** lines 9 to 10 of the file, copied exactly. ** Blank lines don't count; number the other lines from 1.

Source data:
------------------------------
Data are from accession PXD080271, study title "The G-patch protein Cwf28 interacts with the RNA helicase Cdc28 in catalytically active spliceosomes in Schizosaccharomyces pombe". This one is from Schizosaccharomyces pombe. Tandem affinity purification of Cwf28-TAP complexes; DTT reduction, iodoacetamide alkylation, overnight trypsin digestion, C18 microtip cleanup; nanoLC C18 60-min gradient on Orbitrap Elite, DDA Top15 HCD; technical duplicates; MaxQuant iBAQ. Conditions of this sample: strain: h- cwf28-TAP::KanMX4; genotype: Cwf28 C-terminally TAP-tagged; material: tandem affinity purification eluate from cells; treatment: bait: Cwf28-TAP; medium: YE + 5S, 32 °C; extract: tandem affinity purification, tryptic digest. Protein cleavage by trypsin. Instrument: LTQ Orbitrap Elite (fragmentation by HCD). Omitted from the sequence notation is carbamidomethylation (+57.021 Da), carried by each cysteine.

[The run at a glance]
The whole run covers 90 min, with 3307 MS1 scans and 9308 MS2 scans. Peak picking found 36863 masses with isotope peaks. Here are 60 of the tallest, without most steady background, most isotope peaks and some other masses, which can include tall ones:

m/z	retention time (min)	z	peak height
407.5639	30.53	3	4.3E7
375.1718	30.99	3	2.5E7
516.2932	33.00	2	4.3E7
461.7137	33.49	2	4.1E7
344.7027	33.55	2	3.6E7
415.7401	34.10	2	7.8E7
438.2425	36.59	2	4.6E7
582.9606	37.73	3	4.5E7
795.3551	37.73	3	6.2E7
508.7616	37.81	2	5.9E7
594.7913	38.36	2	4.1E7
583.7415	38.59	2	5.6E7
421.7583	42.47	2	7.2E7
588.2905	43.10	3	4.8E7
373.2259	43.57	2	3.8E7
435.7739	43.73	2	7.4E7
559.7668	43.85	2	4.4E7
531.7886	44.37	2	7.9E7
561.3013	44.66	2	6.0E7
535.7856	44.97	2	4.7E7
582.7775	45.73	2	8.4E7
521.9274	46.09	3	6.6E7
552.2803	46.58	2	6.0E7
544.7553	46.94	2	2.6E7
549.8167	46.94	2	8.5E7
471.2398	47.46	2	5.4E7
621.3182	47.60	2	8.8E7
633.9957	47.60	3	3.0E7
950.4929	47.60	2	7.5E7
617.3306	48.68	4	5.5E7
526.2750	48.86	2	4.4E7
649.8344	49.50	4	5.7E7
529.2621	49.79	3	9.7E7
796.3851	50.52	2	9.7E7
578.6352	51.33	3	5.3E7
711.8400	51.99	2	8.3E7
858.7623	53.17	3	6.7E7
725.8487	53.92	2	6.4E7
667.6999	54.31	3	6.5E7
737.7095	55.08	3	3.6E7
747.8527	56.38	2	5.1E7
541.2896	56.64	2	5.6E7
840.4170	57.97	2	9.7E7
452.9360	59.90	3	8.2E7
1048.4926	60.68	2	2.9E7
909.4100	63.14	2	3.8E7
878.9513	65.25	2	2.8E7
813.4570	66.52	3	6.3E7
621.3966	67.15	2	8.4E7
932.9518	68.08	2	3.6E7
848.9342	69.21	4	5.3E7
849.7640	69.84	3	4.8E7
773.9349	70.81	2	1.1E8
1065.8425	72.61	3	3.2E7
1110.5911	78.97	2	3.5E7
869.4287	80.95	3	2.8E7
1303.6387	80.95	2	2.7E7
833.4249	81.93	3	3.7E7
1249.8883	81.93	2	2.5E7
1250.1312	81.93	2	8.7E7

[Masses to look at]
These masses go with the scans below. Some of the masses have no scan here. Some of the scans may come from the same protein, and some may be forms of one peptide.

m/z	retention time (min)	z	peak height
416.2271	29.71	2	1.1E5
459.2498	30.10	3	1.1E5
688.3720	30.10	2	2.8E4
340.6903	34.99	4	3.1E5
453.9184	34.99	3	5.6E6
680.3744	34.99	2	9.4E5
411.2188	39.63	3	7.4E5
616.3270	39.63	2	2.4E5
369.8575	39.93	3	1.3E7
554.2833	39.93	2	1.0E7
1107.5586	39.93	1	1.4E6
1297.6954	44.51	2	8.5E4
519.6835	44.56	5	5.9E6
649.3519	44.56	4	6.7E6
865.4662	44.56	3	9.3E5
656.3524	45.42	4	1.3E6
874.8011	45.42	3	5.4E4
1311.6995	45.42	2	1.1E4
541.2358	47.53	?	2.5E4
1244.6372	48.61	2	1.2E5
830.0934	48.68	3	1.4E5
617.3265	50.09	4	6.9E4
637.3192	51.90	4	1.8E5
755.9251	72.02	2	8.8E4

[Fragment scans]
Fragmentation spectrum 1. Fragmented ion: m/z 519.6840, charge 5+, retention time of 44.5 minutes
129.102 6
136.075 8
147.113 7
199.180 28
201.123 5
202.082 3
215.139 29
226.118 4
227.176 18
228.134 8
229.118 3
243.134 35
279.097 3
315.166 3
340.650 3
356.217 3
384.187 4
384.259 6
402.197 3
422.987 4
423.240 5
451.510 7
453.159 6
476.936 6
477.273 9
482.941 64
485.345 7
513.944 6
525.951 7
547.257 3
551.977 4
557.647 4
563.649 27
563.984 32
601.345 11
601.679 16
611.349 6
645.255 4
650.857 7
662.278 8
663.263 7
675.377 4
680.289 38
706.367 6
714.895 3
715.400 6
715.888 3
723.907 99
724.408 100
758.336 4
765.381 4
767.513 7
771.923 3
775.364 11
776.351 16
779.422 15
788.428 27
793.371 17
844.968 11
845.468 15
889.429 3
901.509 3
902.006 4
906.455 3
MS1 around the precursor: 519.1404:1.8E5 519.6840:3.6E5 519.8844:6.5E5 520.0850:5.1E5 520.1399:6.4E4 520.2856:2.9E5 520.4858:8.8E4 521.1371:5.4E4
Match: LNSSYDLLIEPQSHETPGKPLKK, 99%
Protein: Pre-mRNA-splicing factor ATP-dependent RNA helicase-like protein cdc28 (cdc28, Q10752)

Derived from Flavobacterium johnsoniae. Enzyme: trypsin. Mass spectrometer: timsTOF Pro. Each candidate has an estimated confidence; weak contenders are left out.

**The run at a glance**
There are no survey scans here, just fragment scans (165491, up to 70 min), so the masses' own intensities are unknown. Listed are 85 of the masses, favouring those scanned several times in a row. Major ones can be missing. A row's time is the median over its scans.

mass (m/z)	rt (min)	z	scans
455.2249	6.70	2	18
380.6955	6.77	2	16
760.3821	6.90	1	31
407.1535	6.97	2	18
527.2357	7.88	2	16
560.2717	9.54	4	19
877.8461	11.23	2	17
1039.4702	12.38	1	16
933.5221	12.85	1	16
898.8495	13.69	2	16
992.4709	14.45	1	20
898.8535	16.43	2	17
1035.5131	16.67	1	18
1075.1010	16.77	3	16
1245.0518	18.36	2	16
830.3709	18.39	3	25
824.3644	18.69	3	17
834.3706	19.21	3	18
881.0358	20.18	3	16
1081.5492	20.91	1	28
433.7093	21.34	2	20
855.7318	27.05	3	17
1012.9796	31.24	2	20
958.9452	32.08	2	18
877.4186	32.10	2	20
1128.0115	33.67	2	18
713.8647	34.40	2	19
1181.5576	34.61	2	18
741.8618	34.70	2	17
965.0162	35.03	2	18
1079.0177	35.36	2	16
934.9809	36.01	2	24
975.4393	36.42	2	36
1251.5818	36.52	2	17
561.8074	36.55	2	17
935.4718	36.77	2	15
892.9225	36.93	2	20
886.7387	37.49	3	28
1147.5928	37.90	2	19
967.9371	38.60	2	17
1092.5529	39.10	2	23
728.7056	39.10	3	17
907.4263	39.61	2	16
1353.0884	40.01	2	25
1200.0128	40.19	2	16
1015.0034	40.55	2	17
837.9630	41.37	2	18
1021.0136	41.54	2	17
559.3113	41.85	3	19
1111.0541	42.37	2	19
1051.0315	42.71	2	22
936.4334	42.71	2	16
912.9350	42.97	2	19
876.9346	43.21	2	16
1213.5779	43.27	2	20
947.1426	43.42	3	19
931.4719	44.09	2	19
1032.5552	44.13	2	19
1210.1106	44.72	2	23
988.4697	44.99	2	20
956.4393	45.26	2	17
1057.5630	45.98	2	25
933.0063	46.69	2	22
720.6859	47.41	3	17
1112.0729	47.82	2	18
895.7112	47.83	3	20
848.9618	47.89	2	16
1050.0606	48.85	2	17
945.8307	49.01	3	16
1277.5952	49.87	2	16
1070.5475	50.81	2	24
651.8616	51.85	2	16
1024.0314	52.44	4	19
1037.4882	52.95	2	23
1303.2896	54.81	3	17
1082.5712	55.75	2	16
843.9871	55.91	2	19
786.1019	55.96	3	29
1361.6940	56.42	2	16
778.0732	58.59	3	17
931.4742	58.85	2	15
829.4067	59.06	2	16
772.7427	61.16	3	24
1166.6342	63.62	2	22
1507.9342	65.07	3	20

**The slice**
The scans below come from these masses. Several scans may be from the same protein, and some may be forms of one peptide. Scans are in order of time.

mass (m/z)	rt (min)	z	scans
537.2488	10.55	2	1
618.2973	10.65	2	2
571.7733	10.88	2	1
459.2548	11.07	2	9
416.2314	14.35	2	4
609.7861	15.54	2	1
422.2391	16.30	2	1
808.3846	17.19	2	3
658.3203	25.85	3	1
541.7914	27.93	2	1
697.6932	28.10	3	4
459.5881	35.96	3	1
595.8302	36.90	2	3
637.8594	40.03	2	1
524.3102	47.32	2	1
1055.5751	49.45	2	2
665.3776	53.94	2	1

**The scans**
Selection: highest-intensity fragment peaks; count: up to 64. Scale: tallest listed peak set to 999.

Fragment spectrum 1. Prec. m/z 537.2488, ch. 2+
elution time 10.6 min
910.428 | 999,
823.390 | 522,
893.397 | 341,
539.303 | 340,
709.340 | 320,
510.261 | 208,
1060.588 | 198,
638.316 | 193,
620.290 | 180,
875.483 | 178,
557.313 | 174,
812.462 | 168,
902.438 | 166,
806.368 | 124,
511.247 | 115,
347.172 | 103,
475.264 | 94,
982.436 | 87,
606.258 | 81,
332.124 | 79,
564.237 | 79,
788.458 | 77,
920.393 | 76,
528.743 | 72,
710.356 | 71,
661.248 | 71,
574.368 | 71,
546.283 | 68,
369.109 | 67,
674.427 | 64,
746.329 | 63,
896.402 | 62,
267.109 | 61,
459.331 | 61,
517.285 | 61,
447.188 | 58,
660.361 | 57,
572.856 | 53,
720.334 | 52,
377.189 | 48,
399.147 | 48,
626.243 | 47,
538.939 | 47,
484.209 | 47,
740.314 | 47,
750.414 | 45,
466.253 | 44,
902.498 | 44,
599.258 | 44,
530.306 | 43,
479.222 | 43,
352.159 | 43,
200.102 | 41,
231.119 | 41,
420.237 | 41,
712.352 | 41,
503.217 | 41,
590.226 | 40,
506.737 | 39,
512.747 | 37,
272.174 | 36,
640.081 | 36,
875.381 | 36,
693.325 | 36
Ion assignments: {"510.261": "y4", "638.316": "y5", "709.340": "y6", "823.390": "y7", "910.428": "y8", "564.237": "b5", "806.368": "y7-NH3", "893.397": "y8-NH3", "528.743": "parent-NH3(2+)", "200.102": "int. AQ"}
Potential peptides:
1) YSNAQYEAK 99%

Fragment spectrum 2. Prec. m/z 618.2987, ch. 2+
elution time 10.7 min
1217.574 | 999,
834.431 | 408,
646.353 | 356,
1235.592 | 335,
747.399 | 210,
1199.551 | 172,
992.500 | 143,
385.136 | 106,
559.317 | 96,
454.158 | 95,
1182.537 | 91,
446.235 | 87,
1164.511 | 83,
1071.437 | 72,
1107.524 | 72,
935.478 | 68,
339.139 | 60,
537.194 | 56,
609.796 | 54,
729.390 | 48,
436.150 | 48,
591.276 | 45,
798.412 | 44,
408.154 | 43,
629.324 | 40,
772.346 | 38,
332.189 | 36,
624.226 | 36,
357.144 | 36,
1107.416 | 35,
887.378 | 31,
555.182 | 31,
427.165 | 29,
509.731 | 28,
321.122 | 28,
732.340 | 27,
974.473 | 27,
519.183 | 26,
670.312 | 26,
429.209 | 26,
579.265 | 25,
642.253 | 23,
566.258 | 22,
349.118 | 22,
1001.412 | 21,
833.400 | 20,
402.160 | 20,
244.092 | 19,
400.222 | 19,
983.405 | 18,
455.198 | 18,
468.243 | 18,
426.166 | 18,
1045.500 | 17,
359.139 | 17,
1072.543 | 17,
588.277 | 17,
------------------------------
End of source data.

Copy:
344.7027	33.55	2	3.6E7
415.7401	34.10	2	7.8E7